‘The Kill Team’ Counts the Costs of War

Those interested in the American Sniper controversy ought to check out Dan Krauss' documentary The Kill Team, which similarly explores the dehumanization of war.

While American Sniper generates debate over its protagonist’s patriotism as well as remarkable box office returns, here’s another film that considers the dire effects of war on its soldiers. on PBS’ Independent Lens, Dan Krauss’ The Kill Team focuses on the Maywand District murders, committed by US soldiers in 2010, a case made notorious by a Rolling Stone article that included photos of the soldiers posing with corpses.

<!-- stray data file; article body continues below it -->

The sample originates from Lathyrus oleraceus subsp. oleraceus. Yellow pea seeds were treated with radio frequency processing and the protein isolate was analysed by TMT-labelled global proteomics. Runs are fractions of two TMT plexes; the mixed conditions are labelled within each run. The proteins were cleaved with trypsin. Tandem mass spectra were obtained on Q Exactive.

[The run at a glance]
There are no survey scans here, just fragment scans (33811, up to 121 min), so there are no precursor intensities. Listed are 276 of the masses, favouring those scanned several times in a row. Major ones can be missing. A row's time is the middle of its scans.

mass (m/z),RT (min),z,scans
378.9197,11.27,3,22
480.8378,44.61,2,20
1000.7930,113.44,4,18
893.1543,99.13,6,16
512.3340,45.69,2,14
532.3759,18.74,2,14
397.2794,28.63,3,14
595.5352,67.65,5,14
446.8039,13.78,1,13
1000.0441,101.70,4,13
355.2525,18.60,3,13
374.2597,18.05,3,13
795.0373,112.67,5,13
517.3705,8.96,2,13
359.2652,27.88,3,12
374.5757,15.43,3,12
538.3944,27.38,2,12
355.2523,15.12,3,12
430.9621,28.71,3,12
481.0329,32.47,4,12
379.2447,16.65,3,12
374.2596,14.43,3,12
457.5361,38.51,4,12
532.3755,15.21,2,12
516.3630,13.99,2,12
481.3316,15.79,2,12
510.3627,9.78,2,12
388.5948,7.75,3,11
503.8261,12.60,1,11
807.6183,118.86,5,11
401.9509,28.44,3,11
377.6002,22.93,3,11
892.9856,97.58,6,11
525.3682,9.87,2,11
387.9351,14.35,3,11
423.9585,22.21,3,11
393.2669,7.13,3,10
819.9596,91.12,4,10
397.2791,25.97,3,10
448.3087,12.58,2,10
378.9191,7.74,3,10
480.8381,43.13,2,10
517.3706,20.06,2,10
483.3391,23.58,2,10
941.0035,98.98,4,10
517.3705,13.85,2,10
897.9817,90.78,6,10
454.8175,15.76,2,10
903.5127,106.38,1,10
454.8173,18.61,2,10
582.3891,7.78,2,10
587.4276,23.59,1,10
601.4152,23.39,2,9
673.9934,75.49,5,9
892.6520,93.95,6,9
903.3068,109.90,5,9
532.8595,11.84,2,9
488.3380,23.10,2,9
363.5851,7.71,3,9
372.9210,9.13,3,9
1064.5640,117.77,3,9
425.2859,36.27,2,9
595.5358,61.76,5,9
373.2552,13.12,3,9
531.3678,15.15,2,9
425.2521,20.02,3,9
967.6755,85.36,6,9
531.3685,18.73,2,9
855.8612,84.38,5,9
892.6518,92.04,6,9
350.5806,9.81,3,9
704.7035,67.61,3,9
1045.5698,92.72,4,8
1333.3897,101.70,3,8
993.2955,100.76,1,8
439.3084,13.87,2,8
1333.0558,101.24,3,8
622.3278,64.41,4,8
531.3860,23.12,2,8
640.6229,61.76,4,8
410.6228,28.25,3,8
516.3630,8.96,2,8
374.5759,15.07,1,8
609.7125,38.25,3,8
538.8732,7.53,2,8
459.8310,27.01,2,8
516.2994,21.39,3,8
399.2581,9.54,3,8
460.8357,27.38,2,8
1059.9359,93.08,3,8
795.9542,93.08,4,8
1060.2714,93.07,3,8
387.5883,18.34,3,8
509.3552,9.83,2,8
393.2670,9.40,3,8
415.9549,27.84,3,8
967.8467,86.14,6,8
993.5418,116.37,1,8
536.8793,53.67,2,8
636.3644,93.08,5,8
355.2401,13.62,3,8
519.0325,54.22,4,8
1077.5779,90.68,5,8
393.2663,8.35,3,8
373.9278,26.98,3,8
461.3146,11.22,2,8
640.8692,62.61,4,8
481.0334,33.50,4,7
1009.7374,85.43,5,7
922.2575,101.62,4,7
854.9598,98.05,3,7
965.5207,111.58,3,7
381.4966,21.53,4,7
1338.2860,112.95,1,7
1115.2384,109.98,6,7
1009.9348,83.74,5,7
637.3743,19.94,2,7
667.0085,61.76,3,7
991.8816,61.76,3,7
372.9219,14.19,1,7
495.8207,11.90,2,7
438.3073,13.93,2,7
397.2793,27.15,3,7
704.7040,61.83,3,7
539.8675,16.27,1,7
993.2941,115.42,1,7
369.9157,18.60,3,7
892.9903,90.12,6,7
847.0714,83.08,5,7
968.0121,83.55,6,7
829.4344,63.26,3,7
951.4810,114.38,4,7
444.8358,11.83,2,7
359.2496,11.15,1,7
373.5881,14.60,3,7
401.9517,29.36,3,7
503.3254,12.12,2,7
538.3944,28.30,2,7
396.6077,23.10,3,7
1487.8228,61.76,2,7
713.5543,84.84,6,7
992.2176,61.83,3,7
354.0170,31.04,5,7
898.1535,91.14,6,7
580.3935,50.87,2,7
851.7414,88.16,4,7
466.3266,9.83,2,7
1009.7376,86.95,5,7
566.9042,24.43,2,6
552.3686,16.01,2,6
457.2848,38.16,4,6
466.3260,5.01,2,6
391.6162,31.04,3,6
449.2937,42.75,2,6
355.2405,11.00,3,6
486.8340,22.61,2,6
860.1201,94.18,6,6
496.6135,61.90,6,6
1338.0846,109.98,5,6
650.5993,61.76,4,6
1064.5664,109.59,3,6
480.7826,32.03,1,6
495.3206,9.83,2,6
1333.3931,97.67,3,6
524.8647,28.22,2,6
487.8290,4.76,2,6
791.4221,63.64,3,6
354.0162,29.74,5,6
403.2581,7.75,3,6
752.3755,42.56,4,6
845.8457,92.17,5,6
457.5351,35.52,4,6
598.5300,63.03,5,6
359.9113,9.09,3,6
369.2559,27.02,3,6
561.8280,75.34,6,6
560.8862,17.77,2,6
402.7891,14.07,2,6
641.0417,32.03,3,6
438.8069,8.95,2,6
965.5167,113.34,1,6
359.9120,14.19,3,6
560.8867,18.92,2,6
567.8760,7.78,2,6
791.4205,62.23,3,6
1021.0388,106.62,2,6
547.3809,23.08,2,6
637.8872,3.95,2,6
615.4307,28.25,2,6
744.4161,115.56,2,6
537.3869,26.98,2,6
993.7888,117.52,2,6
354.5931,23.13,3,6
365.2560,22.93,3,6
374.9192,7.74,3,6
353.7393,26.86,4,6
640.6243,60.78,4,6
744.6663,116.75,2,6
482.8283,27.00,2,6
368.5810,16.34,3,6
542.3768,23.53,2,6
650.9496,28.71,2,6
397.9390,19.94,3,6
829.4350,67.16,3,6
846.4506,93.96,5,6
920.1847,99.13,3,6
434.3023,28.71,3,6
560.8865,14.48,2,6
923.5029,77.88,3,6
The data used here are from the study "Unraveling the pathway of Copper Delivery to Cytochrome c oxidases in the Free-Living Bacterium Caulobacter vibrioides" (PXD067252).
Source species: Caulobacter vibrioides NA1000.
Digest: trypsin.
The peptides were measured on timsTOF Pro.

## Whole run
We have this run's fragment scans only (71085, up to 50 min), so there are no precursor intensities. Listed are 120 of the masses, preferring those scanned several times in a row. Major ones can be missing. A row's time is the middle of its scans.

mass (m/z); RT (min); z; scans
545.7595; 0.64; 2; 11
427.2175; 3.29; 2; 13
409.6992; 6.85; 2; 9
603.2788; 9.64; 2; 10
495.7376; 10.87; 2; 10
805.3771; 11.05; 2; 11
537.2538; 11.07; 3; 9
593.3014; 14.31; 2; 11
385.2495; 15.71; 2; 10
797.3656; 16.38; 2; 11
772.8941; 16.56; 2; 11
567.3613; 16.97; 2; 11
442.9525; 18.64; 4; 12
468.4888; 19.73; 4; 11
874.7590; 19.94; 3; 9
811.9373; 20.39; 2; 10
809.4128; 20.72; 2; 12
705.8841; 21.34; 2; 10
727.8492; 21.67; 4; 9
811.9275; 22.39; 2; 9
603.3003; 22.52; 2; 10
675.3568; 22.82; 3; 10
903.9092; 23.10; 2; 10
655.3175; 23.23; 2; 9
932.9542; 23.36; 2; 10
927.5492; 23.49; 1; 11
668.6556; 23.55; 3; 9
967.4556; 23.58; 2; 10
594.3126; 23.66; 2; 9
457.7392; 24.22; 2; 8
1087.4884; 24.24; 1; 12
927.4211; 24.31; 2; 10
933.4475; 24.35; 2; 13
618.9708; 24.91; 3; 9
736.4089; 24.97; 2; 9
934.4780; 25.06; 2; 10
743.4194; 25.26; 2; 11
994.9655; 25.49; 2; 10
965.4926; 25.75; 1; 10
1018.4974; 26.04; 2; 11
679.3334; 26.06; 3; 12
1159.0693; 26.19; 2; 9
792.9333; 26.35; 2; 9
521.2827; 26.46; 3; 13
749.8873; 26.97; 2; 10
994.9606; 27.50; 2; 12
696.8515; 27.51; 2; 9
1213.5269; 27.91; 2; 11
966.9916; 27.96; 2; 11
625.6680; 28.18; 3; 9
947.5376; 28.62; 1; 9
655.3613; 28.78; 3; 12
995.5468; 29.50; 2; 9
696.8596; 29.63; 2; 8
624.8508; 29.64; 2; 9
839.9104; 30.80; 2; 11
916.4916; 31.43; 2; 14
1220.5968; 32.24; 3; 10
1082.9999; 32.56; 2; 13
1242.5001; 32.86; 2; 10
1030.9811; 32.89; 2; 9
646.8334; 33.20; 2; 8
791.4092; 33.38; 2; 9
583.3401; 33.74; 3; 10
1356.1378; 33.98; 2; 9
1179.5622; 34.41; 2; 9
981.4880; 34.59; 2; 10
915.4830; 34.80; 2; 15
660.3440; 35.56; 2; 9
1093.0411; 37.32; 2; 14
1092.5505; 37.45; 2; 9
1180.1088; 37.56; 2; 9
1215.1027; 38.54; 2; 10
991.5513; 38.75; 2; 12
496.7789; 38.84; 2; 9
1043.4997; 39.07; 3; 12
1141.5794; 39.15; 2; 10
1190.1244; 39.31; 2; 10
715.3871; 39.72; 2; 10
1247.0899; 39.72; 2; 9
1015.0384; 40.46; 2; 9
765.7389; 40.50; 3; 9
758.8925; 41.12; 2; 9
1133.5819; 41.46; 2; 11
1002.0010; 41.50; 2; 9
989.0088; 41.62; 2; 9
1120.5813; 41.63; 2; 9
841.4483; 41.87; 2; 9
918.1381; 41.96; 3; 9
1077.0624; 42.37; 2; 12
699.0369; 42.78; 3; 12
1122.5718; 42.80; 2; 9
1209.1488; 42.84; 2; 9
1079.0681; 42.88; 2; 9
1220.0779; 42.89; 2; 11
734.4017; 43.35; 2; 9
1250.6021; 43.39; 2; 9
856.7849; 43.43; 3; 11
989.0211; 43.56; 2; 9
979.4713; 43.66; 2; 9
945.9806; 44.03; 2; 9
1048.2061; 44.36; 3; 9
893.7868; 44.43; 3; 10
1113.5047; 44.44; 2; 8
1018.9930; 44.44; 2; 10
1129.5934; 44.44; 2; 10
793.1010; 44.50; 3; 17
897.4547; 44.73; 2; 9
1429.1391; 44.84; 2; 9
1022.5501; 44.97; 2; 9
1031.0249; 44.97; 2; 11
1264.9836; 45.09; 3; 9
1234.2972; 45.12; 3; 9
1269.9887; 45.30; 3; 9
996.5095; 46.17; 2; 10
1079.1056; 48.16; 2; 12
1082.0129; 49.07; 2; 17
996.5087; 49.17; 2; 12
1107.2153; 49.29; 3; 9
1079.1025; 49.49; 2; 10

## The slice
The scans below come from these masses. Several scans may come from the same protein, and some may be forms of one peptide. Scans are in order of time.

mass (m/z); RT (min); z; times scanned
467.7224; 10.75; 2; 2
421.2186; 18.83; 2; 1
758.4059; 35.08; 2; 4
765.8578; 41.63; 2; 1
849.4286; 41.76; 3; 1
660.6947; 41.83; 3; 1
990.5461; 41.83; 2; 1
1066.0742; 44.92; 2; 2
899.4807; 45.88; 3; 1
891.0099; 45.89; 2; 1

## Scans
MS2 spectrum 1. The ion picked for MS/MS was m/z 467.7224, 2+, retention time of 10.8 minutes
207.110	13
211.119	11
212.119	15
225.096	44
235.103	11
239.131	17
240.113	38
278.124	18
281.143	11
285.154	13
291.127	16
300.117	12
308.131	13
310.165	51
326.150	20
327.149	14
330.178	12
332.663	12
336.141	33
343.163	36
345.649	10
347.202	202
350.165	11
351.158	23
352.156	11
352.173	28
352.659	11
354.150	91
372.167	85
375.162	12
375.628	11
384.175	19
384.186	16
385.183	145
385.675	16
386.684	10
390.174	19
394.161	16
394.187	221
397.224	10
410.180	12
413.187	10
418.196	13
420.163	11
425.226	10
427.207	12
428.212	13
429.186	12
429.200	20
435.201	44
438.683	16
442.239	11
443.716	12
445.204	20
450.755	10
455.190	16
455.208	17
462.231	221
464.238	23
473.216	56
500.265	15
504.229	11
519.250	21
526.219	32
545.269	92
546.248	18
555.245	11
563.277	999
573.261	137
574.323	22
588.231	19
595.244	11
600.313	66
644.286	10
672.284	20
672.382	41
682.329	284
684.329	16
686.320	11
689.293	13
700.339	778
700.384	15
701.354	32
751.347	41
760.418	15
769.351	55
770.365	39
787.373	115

Through interviews with Spc. Jeremy Morlock, who was sentenced to 24 years for his participation in the premeditated killings of three Afghan civilians, as well as his fellow soldiers, attorneys, and family members, the movie is structured around Morlock’s court case. In it, he argued that felt coerced by his fellows to participate, an exceedingly hard, subjective story to make convincing. But the larger story has to do with the transformation of young men into killers, how the US military structures, builds up, and can also lose control of its human machinery. Harrowing, intelligent, and urgent, The Kill Team makes visible the ongoing costs of war.

See PopMatters‘ review.